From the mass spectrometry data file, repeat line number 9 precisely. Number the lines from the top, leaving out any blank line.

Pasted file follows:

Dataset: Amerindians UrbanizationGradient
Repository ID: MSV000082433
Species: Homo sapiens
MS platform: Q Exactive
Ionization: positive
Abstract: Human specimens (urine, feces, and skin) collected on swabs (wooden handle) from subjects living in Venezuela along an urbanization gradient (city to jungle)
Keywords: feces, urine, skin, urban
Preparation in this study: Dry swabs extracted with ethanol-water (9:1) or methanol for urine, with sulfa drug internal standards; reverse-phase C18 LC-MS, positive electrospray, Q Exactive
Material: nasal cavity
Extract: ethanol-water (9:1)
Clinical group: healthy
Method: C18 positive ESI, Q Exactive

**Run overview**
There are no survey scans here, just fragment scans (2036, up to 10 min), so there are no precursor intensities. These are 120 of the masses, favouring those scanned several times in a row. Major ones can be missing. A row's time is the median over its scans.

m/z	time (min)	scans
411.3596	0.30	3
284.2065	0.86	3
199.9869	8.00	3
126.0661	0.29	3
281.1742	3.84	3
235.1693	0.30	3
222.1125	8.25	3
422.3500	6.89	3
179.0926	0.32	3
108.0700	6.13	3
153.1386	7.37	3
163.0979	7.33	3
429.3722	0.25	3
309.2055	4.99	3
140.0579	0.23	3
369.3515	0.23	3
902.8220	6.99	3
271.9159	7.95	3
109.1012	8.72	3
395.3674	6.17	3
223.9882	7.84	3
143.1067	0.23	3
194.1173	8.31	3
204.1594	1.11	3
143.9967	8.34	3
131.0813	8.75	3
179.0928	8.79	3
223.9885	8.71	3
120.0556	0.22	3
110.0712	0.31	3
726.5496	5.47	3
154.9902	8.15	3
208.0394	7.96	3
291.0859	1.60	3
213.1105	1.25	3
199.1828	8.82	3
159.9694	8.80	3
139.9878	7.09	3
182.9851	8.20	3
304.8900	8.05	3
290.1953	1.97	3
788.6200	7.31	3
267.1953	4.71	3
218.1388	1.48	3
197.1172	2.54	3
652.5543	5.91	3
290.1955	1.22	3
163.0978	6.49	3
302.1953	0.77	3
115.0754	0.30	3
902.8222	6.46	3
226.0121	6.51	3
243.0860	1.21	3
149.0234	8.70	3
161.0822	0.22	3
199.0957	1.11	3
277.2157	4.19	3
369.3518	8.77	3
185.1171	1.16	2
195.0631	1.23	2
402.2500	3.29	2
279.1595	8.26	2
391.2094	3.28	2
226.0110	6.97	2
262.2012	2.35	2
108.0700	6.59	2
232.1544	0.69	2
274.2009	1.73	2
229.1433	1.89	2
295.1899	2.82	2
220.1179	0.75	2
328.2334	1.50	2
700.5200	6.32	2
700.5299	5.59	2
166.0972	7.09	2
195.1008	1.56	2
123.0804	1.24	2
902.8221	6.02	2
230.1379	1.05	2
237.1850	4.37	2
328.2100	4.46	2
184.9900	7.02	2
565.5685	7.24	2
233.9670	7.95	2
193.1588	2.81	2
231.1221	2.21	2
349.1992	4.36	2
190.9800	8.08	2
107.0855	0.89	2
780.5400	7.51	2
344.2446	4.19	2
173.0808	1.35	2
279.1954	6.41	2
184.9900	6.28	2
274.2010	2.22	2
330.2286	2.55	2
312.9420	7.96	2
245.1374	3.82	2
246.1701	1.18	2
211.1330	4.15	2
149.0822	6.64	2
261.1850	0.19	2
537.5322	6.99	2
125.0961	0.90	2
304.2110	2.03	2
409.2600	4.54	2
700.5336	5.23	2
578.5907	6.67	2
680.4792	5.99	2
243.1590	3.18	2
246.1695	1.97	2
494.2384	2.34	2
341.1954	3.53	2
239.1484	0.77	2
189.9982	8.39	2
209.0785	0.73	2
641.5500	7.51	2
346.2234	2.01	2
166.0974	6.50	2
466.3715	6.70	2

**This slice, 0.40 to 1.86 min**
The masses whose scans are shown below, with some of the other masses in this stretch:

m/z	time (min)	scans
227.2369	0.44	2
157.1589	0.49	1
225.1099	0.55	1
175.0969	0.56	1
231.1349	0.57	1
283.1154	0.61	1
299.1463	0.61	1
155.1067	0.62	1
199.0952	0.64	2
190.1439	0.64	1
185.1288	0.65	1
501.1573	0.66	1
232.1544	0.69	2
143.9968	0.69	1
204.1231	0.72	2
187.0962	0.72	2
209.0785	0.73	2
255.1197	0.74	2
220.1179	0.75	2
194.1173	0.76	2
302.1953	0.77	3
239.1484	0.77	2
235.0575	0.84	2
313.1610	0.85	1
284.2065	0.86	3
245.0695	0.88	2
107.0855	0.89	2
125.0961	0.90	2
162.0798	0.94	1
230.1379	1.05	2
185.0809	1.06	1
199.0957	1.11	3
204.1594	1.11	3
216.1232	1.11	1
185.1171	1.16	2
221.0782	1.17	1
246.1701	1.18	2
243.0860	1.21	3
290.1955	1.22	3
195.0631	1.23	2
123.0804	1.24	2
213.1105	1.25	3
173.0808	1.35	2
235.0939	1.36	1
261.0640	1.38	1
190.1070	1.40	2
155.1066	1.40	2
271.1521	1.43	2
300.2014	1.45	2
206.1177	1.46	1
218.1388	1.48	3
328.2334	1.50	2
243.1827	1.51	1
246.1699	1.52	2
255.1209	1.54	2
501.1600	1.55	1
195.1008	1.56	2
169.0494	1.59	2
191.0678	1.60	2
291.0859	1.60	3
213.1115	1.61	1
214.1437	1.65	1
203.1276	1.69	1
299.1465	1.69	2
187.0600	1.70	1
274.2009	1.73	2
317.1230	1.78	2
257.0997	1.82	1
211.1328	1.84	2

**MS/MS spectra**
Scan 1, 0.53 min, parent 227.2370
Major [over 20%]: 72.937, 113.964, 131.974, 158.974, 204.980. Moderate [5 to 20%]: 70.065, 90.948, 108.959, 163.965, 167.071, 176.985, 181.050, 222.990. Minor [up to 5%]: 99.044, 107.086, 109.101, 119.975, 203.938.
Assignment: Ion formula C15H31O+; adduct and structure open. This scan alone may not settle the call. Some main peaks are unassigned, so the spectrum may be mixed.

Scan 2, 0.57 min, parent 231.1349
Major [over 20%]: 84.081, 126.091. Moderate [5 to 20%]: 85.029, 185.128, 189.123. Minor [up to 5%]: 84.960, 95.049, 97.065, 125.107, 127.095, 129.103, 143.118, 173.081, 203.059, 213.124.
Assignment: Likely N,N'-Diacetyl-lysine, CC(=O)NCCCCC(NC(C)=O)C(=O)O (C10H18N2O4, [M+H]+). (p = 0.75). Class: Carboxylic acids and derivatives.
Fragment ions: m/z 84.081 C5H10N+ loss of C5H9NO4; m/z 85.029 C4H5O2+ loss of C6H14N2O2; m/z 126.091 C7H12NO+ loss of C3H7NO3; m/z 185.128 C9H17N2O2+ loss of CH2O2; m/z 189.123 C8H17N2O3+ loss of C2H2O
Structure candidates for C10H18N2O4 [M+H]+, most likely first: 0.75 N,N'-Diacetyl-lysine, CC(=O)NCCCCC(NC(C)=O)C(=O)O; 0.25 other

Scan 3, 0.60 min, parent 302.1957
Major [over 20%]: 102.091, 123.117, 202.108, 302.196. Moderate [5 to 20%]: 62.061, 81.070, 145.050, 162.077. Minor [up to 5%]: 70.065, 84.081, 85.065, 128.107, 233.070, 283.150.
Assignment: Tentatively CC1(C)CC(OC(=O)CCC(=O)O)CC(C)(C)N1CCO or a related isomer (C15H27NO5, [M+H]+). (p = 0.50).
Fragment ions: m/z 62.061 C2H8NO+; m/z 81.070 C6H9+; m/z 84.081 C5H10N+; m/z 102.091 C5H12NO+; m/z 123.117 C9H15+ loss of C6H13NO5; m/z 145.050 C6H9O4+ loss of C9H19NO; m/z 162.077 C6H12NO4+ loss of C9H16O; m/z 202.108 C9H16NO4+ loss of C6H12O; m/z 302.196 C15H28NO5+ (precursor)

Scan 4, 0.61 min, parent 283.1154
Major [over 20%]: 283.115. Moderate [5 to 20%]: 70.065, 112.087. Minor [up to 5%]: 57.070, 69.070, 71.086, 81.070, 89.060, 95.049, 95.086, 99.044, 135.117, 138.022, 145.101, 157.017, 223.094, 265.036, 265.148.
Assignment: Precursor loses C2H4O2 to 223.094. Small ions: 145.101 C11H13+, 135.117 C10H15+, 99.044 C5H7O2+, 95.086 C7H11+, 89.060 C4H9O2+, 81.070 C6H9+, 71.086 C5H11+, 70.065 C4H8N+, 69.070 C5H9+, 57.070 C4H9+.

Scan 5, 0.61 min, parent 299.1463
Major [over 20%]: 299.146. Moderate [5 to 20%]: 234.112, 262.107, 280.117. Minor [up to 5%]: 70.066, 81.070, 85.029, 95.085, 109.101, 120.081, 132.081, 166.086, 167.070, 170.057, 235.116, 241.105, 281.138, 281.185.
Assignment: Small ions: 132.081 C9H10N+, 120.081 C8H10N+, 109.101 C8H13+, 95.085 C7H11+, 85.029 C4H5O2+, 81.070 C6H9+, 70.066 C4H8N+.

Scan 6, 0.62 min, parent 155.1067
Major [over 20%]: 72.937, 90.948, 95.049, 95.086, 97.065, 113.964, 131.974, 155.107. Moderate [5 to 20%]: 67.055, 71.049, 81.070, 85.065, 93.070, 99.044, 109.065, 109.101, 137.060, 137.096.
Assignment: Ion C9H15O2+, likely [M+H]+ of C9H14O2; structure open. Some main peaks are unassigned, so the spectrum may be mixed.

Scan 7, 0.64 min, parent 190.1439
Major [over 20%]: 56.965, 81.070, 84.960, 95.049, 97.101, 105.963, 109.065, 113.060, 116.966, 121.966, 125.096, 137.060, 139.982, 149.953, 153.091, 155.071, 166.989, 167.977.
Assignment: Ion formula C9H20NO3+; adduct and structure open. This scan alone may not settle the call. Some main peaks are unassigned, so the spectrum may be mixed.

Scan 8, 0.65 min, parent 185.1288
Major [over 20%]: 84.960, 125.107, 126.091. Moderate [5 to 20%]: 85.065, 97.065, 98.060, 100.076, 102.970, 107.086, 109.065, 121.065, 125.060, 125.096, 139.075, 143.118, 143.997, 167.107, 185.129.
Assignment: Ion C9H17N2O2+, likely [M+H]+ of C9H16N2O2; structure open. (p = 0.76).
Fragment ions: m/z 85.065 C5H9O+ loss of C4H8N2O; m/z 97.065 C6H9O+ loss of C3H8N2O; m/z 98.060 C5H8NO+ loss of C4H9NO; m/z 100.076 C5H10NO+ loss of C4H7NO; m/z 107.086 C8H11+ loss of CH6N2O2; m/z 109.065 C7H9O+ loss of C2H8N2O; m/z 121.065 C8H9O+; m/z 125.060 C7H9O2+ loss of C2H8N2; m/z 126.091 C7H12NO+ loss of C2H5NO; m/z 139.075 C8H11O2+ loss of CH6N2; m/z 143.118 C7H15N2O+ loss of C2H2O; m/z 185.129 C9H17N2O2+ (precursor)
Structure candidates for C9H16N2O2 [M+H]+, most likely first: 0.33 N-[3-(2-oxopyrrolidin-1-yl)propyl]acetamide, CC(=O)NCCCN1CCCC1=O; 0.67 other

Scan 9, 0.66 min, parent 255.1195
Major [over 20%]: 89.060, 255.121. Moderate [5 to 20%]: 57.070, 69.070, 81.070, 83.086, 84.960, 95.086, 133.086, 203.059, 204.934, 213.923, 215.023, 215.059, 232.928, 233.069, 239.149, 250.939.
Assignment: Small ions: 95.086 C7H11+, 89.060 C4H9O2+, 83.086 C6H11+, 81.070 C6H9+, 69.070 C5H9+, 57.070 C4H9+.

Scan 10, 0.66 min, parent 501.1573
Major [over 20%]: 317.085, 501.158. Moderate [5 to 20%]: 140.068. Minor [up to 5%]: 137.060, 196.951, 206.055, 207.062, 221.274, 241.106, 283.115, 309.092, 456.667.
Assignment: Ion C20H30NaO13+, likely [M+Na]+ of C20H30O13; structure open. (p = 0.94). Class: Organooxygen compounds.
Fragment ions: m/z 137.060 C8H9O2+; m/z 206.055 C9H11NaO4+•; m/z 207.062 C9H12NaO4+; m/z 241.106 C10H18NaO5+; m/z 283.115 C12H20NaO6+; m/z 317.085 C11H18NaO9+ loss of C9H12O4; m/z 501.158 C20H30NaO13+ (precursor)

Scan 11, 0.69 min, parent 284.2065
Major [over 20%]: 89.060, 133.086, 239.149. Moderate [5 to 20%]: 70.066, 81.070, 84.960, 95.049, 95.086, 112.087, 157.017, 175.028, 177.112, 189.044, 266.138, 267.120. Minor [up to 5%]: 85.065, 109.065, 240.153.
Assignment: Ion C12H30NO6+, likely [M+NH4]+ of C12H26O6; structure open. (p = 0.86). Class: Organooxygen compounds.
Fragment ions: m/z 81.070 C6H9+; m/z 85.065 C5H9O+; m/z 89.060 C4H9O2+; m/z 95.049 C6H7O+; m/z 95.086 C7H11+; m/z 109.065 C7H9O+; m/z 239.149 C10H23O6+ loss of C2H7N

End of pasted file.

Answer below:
Material: nasal cavity